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Sam McPheeters's Loom of Ruin tour hits Chicago on Thursday

Posted By on 04.11.12 at 09:38 AM

Sam McPheeters
  • John Michaels
  • Sam McPheeters exhibits an unusual startle response
You might recognize Sam McPheeters's name from his occasional Reader byline—his piece on Articles of Faith is my favorite so far—but it's more likely you've encountered it elsewhere. For nearly two decades he was a musician, zine publisher, and label owner, most famously as cofounder and front man of Born Against. And in fact I first bugged McPheeters about writing for the Reader after seeing an amazing piece of work he'd done for Vice: a profile of former Crucifucks front man Doc Dart, who now calls himself 26, that ran to nearly 8,000 words. Earlier this month Mugger Books published McPheeters's first novel, The Loom of Ruin, and on Thursday he's in town to read from it (at Columbia College) and do some spoken word (at Permanent Records).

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Infinite gestation

Posted By on 04.11.12 at 07:10 AM

Colorful Chicago characters await within
  • Colorful Chicago characters await within
On March 27, 1981, a young Chicago writer named Michael Kiefer published a short story in the Reader called "Doesn't Anybody Speak English Anymore?" Kiefer liked his characters—Rudy, Hungarian super of a string of north-side apartment houses, and Harry, a kid from Wilmette who helps him out on maintenance runs—and used them again in 2000 in a short story he published in an airline's flight magazine. Now they're back, in a novel Kiefer brought out just three months ago. Creativity marches to its own drummer.

The novel is Speaking English, and the Reader story, somewhat revised (Harry, renamed, is now the narrator) is chapter two. The other short story is chapter five. "The book is pure Chicago," says Kiefer, now 59, who moved to Arizona in 1992. The delay in publishing Speaking English shouldn't be mistaken for an equal delay in writing it. In 2000 Kiefer quit his reporting job at New Times in Phoenix; "I didn't feel like writing anything for anyone else," he tells me, "so, nostalgic for Chicago, I sat down and wrote about 40,000 words for myself." That was his first draft of Speaking English, and he thought he had it sold. But, says Kiefer, the New York house that intended to publish it backed out when another Kiefer book, his first, did poorly despite good reviews.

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Tuesday, April 10, 2012

The Prospect of My Arrival: oh, the techno-humanity!

Posted By on 04.10.12 at 06:39 AM

Dwight Okitas book, a little the worse for wear
  • Dwight Okita's book, a little the worse for wear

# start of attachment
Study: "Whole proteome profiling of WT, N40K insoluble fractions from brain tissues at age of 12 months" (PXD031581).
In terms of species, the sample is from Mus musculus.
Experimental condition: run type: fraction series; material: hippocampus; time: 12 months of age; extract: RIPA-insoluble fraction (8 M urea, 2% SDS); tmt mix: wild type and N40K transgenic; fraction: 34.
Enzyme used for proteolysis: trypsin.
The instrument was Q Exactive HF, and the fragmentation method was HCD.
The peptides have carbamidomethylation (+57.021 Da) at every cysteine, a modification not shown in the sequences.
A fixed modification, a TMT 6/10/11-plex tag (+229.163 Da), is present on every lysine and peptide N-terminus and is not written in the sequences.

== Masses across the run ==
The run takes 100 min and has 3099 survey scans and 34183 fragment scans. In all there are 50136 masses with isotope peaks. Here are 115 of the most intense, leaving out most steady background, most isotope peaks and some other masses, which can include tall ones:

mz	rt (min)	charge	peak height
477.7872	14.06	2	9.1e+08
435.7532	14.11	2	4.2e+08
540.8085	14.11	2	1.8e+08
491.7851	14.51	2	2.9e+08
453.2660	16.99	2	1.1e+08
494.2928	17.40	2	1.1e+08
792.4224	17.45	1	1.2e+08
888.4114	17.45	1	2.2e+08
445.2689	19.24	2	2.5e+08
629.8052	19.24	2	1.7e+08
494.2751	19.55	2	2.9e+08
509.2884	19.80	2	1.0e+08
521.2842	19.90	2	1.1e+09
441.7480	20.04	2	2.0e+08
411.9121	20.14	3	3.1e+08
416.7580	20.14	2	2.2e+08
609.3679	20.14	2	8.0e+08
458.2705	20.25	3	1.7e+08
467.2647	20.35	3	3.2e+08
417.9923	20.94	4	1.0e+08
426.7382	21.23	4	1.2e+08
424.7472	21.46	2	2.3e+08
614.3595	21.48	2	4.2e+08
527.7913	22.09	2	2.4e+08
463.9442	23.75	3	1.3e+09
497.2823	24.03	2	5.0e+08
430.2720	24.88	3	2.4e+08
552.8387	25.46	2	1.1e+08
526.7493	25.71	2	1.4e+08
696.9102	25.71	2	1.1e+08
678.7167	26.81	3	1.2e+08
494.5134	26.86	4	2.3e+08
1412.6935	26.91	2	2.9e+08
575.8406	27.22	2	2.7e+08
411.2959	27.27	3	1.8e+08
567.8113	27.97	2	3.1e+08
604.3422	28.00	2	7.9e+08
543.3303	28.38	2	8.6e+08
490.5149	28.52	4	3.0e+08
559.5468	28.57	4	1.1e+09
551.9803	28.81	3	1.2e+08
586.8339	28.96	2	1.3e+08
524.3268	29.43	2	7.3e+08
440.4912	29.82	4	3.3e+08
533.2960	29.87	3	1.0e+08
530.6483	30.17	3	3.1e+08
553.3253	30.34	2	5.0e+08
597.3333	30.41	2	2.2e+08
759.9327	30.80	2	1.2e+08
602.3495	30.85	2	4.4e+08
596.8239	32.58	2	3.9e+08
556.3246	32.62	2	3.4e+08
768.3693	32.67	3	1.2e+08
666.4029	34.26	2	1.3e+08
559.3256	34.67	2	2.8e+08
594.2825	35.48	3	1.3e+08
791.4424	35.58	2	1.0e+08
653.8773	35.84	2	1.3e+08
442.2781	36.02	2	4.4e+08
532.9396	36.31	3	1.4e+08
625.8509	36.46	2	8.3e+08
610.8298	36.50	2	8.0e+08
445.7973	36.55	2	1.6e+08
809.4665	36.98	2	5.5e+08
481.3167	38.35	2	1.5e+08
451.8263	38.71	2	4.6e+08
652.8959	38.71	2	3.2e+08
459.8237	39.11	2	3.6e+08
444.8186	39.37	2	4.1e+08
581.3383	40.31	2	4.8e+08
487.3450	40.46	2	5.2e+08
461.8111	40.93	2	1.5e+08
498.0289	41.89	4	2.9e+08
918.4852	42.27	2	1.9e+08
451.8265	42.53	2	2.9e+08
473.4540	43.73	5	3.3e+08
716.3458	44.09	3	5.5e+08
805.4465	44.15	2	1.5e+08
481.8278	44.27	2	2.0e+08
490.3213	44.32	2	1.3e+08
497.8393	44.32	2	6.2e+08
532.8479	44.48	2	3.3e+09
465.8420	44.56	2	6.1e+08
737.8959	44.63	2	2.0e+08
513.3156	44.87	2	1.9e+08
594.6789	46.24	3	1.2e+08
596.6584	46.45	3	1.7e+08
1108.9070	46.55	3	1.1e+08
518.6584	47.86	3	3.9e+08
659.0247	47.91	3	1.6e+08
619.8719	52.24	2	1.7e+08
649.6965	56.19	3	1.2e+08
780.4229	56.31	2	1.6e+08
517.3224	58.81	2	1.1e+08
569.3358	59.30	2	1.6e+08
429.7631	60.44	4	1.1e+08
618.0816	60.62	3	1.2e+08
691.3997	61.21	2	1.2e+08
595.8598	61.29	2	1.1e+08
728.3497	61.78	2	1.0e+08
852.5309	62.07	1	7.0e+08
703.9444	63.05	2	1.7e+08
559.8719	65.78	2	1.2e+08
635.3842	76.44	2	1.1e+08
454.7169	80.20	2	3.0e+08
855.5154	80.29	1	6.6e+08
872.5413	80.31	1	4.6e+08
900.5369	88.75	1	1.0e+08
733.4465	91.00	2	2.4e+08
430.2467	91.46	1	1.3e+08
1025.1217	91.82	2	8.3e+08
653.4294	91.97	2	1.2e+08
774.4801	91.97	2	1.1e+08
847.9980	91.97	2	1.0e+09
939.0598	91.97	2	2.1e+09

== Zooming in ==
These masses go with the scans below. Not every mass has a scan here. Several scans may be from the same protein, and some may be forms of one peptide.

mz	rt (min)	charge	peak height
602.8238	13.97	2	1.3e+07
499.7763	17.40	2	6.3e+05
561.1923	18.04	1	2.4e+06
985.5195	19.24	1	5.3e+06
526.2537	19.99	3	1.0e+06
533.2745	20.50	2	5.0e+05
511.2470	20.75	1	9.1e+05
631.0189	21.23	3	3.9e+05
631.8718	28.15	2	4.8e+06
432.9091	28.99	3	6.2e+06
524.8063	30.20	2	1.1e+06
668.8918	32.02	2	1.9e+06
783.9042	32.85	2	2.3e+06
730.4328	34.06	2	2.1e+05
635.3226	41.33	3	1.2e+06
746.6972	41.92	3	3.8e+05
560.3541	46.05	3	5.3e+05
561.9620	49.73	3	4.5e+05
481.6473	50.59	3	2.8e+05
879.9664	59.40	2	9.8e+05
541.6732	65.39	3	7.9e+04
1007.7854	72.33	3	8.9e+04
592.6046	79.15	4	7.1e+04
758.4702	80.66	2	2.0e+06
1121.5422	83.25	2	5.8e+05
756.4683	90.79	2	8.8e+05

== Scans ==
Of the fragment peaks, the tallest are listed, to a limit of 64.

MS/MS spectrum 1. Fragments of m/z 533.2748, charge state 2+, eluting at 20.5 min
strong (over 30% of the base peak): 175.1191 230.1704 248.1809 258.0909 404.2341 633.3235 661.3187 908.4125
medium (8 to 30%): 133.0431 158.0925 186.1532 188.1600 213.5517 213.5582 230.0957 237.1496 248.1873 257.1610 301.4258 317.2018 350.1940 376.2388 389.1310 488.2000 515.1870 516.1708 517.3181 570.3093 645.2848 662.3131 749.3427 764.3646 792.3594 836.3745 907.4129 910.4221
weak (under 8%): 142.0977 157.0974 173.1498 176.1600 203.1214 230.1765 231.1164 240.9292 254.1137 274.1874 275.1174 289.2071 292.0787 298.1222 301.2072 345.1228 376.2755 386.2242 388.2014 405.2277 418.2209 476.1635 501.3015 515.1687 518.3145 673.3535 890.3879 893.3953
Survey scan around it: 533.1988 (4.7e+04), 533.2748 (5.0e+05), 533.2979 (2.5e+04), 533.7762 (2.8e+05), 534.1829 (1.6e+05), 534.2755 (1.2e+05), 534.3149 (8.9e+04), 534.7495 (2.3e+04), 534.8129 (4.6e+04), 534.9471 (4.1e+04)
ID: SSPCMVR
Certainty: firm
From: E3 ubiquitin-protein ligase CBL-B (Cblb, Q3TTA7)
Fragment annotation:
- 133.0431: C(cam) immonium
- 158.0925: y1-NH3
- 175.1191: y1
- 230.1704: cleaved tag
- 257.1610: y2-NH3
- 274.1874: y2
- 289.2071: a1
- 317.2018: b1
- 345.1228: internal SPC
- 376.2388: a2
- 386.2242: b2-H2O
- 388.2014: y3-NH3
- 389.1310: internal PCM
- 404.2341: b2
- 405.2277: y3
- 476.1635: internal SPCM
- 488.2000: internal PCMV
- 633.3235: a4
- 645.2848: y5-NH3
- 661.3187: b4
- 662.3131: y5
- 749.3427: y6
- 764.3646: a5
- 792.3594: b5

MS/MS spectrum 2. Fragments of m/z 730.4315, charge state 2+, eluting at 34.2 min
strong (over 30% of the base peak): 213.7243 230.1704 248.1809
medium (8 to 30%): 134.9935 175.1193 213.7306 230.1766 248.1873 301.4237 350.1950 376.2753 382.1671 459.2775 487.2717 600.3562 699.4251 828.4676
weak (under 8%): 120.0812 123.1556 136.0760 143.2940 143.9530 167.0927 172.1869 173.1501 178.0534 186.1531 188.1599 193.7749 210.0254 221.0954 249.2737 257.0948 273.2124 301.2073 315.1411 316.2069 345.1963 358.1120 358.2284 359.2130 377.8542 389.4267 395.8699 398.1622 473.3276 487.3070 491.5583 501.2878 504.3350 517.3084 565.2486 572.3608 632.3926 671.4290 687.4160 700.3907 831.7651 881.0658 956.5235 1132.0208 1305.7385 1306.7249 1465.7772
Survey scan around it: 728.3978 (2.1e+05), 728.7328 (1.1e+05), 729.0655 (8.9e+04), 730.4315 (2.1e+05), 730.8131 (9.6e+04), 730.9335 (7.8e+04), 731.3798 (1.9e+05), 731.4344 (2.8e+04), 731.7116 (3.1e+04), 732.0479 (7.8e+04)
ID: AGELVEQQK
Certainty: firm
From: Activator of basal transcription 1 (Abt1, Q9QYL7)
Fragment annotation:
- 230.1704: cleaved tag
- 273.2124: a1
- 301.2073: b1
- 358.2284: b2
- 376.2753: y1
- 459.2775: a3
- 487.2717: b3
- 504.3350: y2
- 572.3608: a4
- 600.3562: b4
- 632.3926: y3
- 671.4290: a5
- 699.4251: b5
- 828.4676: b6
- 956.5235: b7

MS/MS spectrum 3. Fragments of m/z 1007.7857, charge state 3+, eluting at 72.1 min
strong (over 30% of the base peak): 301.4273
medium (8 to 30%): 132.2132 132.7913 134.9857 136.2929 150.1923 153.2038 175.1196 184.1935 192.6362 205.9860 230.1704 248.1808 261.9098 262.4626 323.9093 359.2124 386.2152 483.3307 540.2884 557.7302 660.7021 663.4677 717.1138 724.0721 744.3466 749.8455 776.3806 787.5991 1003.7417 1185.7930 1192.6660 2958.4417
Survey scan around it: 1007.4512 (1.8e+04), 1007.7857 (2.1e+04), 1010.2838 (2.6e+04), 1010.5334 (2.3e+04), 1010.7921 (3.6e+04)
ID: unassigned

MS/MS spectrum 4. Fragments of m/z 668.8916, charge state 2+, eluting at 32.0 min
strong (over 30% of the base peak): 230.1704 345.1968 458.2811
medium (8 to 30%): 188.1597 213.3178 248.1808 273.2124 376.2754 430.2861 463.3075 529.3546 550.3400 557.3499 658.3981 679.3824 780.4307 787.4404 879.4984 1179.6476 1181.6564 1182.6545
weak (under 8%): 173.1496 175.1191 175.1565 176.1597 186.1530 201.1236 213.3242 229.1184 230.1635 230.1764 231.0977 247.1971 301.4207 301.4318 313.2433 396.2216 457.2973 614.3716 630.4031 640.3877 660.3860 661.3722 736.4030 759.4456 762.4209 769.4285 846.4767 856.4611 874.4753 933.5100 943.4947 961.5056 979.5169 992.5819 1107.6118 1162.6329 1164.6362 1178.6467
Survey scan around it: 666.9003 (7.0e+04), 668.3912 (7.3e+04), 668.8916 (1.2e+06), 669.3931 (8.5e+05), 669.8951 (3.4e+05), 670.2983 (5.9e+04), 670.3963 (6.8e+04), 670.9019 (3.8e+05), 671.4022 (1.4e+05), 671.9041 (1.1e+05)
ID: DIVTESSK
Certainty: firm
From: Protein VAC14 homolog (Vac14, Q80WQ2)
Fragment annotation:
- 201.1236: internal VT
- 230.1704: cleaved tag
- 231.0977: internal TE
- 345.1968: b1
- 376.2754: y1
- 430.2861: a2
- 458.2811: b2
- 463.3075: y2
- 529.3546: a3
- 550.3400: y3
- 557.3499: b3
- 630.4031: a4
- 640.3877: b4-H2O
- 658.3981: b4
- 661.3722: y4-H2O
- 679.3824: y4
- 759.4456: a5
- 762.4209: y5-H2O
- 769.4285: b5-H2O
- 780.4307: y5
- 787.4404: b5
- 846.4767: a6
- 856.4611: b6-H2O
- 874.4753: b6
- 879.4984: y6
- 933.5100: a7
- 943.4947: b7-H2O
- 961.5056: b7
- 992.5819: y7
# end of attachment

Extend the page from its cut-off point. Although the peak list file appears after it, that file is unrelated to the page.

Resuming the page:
In our Spring Books Issue we heard about the nuts and bolts of Chicago's publishing industry. But hey—you don't need a publishing house to get published. So on the Bleader this week we're providing reviews of a handful of books self-published by local authors—in this case Dwight Okita and his novel The Prospect of My Arrival. Click to see what we've tackled so far.

Dwight Okita’s novel posits a near future in which scientists give an embryo the chance to get an early look at life. Drafted into a high-tech experiment, the Pre-born Project, a lucky multicellular diploid eukaryote named Prospect gets fitted out with a young man’s body, implanted with a chip that brings him up to speed on stuff like human speech, and introduced to a series of “Referrals,” each of whom is supposed to help him decide whether he wants to be born or take a pass on life and return to the “gene pool.” What a great premise! You could build a new Candide around Prospect, letting this purest of innocents loose to experience the Inquisitions and El Dorados of our times. You could write the ultimate stream-of-consciousness riff, imagining the imaginings of a primordial child. At the very least, you could take a good, hard, satirical look at the debate over when life begins.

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Monday, April 9, 2012

Reviews of self-published books: Coming Out Can Be Murder

Posted By on 04.09.12 at 08:29 AM

Though the cover blurb suggests otherwise, there’s hardly any mystery to Coming Out Can Be Murder. Author Renee James dispatches the climactic moment with a minimum of suspense—wham, bam, thank you, ma’am. It’s what constitutes “ma’am” that forms the book’s real theme: protagonist Bobbi Logan is, like James herself, a transgender woman. They also share similar professional interests. James is a licensed cosmetologist, and Bobbi a hairdresser.

Bobbi’s friend Mandy is murdered at the outset, in the first of a number of lurid vignettes written from the point of view of the killer—a high-powered Chicago attorney who also happens to be a depraved sexual predator. The violence is cheesy, but it would feel even more gratuitous if it weren’t of a piece with the frank style James applies to everything. Some of Coming Out’s more illuminating passages relate the intense emotional, social, and physical challenges of gender transition in minute, compassionate detail.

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It's springtime for books on the Bleader

Posted By on 04.09.12 at 07:24 AM

We're doing some spring cleaning at the Reader offices this week. What are we cleaning out? Why, all the spare books and book reviews we have lying around.

We had our book swap last week, to go along with our Spring Books Issue, and now we have a bunch of spare book reviews to air out as well.

This week's "Variations on a Theme" is Spring Books Week. All this week on the Bleader, we'll be publishing reviews of self-published books by local authors. We'll also have some bonus material to go along with daily reviews, which we're going to keep quiet for now.

Last week's Variations on a Theme was one of our best so far. In case you missed it, and the amusing Oulipian contest that went along with it, you can see all of Wordplay Week here.